Because they’re doing construction down the road. His previous owner says he once spooked at a llama. The wind is blowing. There are strange sounds in the woods. The neighbor is mowing their lawn. There are kids playing just outside the arena. Motorcycles might go by. Dogs are barking behind the fence. The farrier was over there forging a shoe. It’s almost the Fourth of July. There are grocery bags blown against the fence. Horses die in lightning strikes, you know.
I swear, people are spookier than horses. Never mind that by the time we see or hear something, it’s been on the horse’s radar for a while, with little concern. We do like to look for problems. We react whether the horse does or not. And we’re smart to be aware of our surroundings.
Because we’re not entirely confident the horse is okay. Does he look off to you? That doesn’t touch all the possible health issues. EHV or DSLD or EGUS or DSP or IBD or EMS or dozens more and we learn three new ailments every week. No one knows the number of undiagnosable maladies and brain disorders possible. With global warming, there are more insect-borne diseases like WNV. For all their strength, horses are remarkably fragile. We must be vigilant because horses drop dead all the time.
If we get past all that, it’s time to do something of vital importance. We might be doctoring a wound, cleaning out hooves, or syringing wormer. It is all vital and must be done properly. And of course, there are training issues. Everything is of vital importance.
Our half of the equation: We know we might get hurt and fault ourselves for not being young and stupid. We want to be acknowledged for doing a good job but are self-critical instead. We know we’re being judged. Even if no one is in sight, that judgment is still immediate and cruel. We stare at our horse, a bright young prospect or a crippled old rescue, wishing we’d done a better job grooming them while worrying about the horrible things that might have happened to them in the past.
Best to not bring up the topic of the expense of horses, since most of us aren’t trust fund babies.
We just love horses. We are kind; we anticipate their needs. We study and listen to experts who contradict other experts and try to sort it out. We are half-drown in our own compassion for horses. Every detail matters and we insist on doing our absolute best every instant. Horses are a grand passion that we thrive on. Seeing our horse nibbling at some hay is enough to bring tears to our eyes. We know that horses feel our emotions and we love that about them, too. Even as we flood them.
People explain how much they love their horses and I listen. Theirs is a love mythical proportion, they explain because they are certain this thing they feel is unique. As if horse love is a rare thing that sets them apart from others. As if their heart horses, as we call them in quiet reverence, are a rare and exotic breed. As if horses have not ruled every day of my life.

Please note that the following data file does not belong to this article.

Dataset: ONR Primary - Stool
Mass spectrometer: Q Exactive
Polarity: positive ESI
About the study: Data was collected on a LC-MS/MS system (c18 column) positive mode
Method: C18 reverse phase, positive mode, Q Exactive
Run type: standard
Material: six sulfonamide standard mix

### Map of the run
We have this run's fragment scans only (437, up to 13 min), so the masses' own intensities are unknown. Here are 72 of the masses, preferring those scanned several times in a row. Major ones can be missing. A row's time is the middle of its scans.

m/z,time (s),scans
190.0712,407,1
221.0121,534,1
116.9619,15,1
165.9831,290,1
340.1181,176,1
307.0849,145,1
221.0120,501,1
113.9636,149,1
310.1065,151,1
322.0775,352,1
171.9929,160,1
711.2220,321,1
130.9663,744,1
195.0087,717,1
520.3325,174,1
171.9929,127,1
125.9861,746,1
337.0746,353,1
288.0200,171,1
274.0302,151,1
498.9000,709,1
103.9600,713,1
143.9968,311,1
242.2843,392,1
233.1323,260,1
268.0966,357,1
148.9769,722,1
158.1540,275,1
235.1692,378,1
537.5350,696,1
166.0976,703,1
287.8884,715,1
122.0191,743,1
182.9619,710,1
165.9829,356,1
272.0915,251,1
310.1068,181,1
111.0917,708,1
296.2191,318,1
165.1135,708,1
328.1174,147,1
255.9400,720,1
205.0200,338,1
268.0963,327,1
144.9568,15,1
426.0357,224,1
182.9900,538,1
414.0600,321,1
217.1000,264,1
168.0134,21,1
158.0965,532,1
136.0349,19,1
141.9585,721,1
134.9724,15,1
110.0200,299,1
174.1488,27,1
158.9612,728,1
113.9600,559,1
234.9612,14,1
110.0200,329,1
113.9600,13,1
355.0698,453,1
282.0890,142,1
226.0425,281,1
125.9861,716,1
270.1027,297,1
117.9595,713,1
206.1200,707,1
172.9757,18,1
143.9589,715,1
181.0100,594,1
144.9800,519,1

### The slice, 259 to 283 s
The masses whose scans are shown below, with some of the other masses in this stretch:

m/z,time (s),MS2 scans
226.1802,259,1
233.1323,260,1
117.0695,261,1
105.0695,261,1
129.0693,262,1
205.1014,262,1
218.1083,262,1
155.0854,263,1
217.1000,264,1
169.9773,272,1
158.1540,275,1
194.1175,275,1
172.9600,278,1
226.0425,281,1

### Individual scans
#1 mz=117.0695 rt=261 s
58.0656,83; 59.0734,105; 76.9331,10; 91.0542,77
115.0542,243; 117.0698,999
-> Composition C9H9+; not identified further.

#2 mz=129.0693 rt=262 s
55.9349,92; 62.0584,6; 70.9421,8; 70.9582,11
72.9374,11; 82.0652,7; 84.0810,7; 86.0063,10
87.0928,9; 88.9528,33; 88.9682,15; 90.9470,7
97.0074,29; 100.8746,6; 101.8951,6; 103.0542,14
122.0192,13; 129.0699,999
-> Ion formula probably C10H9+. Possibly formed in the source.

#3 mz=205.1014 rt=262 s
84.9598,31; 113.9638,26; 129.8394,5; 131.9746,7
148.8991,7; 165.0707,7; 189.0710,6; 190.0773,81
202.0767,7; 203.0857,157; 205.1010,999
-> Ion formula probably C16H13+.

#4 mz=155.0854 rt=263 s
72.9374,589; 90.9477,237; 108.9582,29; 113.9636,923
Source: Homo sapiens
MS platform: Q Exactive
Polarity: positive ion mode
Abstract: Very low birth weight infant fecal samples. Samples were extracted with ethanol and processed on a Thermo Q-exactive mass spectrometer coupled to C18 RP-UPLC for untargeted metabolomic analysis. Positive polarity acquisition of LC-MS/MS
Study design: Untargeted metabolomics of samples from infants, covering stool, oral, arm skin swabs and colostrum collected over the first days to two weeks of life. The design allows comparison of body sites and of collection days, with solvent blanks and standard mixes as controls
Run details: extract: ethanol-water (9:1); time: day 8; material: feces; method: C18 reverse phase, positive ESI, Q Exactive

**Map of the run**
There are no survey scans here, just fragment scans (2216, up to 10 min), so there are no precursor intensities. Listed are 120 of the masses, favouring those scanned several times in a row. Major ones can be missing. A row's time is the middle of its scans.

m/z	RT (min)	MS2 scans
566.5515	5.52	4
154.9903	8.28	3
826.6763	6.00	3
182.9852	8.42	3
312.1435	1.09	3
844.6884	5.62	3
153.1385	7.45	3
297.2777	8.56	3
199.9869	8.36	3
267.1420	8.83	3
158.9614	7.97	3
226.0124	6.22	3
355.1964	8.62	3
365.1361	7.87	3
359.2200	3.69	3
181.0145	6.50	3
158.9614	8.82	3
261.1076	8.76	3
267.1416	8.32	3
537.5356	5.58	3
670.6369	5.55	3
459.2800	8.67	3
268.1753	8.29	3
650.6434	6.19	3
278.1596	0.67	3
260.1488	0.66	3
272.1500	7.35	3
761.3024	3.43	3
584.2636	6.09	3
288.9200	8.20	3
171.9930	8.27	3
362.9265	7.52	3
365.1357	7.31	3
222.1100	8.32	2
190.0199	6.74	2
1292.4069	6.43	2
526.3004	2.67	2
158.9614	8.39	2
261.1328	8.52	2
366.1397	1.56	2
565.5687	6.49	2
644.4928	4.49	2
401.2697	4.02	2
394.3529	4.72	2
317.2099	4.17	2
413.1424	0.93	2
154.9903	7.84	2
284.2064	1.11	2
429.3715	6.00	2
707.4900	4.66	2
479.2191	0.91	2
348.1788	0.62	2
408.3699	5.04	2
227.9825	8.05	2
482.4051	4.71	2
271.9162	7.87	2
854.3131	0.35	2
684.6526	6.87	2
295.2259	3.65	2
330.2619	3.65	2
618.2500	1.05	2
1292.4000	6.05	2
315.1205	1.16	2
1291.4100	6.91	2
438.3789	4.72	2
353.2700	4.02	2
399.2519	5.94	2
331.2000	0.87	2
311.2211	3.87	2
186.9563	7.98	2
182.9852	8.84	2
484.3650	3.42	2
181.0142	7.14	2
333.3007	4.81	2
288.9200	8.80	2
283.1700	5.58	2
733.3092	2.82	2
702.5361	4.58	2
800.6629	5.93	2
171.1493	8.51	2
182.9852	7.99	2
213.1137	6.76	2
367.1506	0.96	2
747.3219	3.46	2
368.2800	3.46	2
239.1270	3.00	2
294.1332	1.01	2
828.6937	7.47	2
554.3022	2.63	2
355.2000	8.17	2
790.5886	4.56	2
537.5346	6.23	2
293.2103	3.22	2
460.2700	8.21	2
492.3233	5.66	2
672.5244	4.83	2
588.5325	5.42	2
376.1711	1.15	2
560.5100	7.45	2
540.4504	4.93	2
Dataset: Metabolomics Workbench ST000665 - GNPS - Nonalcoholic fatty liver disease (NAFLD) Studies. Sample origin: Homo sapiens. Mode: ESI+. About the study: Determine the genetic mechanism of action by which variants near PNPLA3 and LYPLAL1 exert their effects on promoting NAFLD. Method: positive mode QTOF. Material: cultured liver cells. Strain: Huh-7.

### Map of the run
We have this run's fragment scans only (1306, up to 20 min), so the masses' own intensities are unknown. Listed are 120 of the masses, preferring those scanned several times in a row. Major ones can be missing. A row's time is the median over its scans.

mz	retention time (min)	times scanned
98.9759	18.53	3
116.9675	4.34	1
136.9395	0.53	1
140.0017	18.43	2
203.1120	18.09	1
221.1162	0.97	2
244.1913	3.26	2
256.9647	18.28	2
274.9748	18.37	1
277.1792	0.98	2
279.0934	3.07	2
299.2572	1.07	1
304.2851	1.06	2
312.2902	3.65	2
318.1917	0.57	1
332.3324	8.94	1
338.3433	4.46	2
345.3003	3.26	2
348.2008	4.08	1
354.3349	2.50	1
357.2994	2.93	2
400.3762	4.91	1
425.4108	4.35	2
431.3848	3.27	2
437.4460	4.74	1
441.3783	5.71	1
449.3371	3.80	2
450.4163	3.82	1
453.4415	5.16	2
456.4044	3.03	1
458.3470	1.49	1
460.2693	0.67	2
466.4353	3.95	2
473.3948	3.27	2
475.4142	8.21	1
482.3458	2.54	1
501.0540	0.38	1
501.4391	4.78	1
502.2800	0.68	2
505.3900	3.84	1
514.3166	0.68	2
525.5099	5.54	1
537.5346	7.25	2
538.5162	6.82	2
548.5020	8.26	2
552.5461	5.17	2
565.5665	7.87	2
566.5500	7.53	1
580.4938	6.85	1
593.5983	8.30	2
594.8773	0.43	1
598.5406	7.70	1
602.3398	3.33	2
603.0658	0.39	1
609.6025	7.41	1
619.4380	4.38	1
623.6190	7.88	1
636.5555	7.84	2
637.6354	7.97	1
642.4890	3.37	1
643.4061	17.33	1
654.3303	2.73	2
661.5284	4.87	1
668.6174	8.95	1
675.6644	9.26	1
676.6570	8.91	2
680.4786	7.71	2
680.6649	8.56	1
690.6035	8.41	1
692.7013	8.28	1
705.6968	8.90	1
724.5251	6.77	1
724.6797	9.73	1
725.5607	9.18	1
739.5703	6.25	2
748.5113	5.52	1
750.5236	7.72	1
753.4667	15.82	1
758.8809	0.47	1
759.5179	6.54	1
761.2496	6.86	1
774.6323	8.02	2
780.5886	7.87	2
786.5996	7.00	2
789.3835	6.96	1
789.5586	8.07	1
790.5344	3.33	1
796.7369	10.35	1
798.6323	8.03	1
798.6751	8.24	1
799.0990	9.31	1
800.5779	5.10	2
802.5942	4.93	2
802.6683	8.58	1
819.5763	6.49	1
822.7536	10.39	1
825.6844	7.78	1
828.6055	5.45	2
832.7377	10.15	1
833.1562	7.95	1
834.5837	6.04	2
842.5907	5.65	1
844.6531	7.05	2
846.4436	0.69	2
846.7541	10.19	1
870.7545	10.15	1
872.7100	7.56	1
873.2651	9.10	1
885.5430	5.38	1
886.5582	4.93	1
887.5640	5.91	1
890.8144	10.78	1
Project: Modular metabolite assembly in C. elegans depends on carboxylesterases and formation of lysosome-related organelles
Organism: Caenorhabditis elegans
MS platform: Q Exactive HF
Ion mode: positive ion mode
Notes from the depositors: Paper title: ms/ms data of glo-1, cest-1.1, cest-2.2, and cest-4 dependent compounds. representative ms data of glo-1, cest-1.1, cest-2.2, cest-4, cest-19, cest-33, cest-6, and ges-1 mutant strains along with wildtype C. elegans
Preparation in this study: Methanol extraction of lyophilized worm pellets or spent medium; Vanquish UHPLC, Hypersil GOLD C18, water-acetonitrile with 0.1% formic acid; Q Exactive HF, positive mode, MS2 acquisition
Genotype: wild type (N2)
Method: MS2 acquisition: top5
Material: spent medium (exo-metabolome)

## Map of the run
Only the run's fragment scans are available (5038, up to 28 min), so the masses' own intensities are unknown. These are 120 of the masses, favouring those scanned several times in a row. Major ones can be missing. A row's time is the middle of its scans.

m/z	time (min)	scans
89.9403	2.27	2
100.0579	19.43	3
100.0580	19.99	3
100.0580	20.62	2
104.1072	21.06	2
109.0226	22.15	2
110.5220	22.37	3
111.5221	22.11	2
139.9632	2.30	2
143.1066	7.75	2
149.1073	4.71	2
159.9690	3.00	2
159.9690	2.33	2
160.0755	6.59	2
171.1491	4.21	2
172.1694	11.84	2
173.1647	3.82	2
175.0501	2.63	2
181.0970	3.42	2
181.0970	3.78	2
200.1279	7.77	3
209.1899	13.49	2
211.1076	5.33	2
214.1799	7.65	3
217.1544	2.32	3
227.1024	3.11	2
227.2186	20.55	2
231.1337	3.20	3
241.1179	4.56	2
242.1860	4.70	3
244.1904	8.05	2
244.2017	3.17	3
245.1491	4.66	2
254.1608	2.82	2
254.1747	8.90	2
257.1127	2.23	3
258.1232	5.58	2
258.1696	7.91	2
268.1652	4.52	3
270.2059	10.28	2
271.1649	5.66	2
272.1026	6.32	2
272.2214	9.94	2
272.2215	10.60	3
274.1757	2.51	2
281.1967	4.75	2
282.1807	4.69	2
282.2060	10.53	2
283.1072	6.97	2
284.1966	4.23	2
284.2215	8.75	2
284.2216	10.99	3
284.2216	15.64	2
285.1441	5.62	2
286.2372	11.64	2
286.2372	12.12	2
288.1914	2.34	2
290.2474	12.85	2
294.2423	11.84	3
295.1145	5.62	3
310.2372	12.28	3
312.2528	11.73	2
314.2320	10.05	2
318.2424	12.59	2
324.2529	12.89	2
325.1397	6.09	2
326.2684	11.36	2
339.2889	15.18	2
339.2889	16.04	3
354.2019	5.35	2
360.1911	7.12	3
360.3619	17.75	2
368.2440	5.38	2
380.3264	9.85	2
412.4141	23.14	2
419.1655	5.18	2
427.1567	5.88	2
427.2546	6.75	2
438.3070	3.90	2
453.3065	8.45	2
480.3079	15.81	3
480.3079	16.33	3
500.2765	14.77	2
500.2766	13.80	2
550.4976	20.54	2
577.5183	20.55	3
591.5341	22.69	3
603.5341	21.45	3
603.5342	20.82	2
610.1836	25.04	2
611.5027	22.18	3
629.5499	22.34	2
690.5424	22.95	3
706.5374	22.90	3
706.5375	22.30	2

It’s hard to not take ourselves too seriously, but love isn’t the question. What if we thought more about how horses receive it? Some of us had parents who criticized us constantly because of love. Feared for us because of love. Smothered us because of love.
Love is complicated, says anyone who has tried to hug a mare who thinks you’re a sap. She’s right. We do burn a little hot. A trainer I know calls it Aggressive Love. The mare has her own natural anxiety and now she’s giving you the side eye.
Your horse stands by as you worry there is something in the woods. Your anxiety piles on top of his natural anxiety; now he wonders what you are concerned about, too. The medication needs to be taken so we approach with a bit more anxiety that feels edgy to the horse. Our hands get stronger, we go faster for his own good. Bullied for love.
As a trainer, I’m lucky. My clients are never cruel. No one wants to dominate horses, we train affirmatively. We are more prone to dominate with love. As I listen to all our excuses about wind and other externals, I see calming signals horses give to us because we love hard. We stalk like wolves, we grab like mountain lions. Always with the best of intentions.
And horses read our intentions in our body language. Can they sense if our anxiety is about them or the weather? Are they resisting what we ask or how we ask? Is our kindness served with a dollop of anxiety on top?
There are two non-negotiables. Horses will always be horses. We will always love hard. I hope this never changes. And I hope most of all that my love isn’t a burden for my horse.
I could quiet my emotions, not that I care... Can I have that thrushy hoof, not that I care… Let’s go for a canter depart, not that I care... And those railbirds can sit and squawk, not that I care...
Sometimes horses mistake concern for doubt, as a child might when hearing adults talk about war. We hold our breath wondering about a friend’s horse with EPM and our horse goes quiet in his eye. We see a storm coming and think about colic. Any reasonable owner would, but our horse looks away. Horses seek safety and sometimes that means protecting them from our good intentions. As much as we want to control all the things out of our control, including our horses, we are doomed to fail. But we can monitor our thoughts around horses.
Not that I care… allows me to exhale a bit of anxiety. I will dull the edge of my love and open the door to the positive possibility that is also ours to claim. Because I do care more than a horse can bear.
Anna Blake, Relaxed & Forward